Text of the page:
The pandemic has of course devastated the tourism industry and hit hardest the low income, soft currency countries that rely on it. I guess such fluctuations were also known back in the good old, bad old colonial days when the British, Dutch and Portuguese all took turns controlling the island’s natural resources and trade routes.
Now tourism is starting to revive the occasional white person can be spotted on the beach besides the locals.
Of course us early adopters have the undivided attention of tuktuk drivers, restaurant staff and beach hawkers, which is how I met Sainas the other day. After I rebuffed the opening hawker gambit, his wry, resigned expression led me to buy him lunch which he and his family kindly reciprocated: Muslim hospitality being second to none.
As a consequence he’s now guiding me around. That proved really helpful with yesterday’s transport and cricket arrangements.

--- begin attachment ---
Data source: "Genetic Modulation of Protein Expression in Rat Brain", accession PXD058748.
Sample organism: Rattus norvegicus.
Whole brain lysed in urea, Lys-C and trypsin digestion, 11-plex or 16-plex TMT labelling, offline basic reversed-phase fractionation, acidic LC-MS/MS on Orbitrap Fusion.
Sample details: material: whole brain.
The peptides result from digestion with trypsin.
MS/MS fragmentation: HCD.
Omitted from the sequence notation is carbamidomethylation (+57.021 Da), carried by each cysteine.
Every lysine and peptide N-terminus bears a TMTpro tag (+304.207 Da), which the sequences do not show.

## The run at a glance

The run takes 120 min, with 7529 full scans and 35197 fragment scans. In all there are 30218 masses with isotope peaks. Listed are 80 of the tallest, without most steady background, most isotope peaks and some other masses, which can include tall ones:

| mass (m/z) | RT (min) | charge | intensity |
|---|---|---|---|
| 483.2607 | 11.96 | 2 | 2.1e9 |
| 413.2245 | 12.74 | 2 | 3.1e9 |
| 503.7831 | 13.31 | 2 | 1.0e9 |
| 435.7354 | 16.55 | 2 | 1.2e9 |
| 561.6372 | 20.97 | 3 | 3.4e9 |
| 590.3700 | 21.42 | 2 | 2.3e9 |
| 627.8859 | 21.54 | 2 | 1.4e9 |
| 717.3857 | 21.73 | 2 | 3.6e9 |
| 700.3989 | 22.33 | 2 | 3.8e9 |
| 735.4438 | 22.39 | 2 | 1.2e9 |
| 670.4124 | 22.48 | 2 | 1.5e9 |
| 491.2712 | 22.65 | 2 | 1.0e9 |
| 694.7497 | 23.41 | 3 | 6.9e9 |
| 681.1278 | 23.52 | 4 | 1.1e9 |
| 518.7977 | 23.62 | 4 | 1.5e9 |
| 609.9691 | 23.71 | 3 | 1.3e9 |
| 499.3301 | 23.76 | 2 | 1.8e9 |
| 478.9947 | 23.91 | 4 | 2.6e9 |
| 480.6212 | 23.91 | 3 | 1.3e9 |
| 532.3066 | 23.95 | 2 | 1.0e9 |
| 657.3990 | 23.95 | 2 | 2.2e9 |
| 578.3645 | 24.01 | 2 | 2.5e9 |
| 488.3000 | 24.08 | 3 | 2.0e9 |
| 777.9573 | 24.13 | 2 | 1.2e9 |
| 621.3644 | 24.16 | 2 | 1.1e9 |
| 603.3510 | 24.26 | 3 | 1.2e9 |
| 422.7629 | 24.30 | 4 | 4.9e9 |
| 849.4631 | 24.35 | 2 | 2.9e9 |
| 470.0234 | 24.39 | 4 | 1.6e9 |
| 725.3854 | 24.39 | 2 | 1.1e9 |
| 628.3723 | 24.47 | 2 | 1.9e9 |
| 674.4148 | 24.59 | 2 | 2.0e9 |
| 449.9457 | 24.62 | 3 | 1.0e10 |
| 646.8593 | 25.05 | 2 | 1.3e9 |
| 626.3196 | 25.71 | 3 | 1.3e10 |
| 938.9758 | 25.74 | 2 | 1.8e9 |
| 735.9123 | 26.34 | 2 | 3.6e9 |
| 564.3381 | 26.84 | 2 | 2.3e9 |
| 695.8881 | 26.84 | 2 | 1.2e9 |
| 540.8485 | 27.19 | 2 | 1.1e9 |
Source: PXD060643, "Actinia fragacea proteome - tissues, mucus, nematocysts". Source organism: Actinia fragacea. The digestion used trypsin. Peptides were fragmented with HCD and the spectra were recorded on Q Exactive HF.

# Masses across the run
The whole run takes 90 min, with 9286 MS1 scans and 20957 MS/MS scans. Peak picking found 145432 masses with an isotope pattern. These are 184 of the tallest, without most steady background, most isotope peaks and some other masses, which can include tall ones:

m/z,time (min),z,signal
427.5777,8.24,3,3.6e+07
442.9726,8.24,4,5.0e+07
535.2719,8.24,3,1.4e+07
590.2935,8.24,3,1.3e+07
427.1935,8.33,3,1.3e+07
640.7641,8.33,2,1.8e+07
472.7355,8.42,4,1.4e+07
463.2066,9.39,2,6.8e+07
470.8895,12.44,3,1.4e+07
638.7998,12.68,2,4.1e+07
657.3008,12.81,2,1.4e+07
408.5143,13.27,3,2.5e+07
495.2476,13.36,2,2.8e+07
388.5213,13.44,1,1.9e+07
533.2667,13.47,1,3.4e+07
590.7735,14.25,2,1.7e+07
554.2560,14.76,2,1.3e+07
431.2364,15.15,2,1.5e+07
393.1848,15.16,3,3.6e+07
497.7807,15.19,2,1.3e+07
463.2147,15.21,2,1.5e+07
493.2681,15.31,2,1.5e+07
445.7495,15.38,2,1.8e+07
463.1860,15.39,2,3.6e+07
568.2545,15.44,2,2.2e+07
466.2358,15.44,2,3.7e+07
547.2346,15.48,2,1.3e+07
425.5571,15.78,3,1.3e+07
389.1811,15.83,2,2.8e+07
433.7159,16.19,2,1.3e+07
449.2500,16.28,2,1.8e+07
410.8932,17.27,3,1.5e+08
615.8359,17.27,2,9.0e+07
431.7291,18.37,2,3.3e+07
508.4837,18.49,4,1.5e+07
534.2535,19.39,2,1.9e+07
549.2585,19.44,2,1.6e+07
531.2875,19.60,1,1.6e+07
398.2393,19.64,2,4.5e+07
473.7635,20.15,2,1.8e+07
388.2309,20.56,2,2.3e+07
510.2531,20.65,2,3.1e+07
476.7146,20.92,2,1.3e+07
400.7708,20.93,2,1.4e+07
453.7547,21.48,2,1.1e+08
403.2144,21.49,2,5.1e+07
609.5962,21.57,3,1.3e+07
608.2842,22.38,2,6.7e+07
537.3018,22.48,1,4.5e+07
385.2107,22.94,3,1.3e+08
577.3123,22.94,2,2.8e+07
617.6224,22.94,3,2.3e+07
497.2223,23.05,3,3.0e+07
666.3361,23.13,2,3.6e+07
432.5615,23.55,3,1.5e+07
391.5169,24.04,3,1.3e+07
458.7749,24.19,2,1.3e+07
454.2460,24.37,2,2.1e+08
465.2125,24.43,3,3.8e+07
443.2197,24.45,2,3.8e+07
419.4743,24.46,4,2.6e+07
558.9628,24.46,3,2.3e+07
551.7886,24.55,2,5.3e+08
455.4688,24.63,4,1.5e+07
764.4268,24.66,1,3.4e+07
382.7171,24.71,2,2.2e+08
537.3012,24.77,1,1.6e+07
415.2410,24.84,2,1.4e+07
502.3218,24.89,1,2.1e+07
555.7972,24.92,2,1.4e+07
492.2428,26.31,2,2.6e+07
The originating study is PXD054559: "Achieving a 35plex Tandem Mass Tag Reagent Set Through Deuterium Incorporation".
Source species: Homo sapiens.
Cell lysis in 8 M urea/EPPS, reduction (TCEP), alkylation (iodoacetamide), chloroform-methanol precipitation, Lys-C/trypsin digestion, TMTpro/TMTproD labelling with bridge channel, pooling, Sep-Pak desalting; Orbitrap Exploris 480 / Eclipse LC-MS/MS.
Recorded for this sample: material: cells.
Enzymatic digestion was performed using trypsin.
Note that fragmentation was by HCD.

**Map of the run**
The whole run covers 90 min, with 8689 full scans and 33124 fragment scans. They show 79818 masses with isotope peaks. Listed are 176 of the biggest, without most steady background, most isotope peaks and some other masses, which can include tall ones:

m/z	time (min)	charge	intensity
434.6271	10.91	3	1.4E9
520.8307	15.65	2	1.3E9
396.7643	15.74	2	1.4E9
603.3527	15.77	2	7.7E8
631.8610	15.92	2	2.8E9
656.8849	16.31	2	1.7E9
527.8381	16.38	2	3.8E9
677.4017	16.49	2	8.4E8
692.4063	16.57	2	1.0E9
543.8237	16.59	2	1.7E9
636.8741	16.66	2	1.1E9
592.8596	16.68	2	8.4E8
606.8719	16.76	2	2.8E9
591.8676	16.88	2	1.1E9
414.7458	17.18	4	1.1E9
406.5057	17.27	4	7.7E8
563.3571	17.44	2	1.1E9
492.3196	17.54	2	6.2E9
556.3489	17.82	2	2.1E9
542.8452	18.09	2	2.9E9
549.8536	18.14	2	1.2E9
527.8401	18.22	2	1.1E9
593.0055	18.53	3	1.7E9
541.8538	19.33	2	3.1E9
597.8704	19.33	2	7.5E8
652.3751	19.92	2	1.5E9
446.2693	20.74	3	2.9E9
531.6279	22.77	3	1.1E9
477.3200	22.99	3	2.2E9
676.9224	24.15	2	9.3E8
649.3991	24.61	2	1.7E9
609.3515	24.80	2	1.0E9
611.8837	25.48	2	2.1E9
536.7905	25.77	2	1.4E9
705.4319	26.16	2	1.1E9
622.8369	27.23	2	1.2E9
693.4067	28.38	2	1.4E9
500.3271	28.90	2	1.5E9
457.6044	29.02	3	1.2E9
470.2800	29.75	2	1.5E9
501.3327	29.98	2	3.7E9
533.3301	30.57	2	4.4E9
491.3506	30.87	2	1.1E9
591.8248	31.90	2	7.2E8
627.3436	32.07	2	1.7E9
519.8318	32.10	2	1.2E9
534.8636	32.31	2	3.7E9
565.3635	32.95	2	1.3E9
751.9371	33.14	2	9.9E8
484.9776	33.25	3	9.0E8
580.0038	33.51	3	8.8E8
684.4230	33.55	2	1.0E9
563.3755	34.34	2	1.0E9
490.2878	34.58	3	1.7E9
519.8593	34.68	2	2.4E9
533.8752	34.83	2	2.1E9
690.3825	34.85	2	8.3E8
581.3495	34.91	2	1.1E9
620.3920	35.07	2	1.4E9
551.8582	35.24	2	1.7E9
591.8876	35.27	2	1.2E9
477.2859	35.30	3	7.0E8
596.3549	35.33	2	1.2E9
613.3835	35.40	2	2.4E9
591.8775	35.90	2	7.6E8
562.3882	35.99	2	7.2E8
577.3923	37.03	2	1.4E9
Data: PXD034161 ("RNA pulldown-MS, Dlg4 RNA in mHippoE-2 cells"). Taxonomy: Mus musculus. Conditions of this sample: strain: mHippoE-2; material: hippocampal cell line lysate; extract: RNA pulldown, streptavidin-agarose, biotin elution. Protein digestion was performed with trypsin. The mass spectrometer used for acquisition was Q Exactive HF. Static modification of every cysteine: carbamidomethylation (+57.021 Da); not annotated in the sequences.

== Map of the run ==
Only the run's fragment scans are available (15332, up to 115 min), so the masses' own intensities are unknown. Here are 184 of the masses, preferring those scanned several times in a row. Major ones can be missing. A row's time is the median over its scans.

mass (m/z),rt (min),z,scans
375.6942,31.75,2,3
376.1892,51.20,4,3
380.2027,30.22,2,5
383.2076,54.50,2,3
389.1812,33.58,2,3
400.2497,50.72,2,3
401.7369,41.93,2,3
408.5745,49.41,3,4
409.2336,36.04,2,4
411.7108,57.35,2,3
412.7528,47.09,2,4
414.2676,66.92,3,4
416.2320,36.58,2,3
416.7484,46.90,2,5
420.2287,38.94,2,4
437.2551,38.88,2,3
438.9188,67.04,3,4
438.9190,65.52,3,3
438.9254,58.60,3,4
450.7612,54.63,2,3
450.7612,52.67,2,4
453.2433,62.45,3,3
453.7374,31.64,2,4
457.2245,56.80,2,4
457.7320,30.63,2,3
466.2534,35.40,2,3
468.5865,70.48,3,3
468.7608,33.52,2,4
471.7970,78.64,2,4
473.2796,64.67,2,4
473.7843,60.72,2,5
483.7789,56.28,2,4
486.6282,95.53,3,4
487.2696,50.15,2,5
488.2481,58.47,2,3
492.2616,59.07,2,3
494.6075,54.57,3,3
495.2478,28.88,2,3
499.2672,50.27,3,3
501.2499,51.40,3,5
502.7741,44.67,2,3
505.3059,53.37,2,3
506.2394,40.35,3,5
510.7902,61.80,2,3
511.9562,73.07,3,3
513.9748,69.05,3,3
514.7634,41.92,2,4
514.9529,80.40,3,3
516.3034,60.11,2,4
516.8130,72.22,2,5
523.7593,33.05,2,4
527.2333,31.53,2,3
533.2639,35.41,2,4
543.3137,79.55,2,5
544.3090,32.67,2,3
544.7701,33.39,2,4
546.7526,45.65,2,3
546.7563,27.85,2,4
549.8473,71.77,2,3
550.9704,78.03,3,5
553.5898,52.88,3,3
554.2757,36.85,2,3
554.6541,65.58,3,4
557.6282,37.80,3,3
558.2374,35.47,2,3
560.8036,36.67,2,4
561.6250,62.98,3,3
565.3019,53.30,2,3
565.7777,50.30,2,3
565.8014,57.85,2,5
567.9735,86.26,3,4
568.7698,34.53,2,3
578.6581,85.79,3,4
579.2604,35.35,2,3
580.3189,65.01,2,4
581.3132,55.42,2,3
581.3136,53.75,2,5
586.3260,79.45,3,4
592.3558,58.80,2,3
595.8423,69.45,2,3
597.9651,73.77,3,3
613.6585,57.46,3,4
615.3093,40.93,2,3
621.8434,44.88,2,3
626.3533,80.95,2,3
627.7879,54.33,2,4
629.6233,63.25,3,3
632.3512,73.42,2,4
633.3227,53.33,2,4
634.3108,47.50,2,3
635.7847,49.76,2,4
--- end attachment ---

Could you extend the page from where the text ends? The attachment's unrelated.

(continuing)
We were disappointed to discover, after waiting half an hour in a very dense and slow moving queue, that only digital tickets were being accepted: good to know cyber-age frustrations are shared.
But undeterred, we embarked on a tuktuk ride to the Sri Lankan Cricket Board’s office on the other side of Colombo where we’d heard paper ones were on sale. On the way we passed the Victoria bakery and the Victoria park; weren’t the monarchy busy doing useful things back then? I wonder Harry and Megan couldn’t take a leaf out of great, great grandma’s book.
The match was fun, especially given the enthusiasm supporters brought to their interpretive dance.
Tomorrow’s packing, route planning and, with a bit of luck, a bike ride into the hinterland.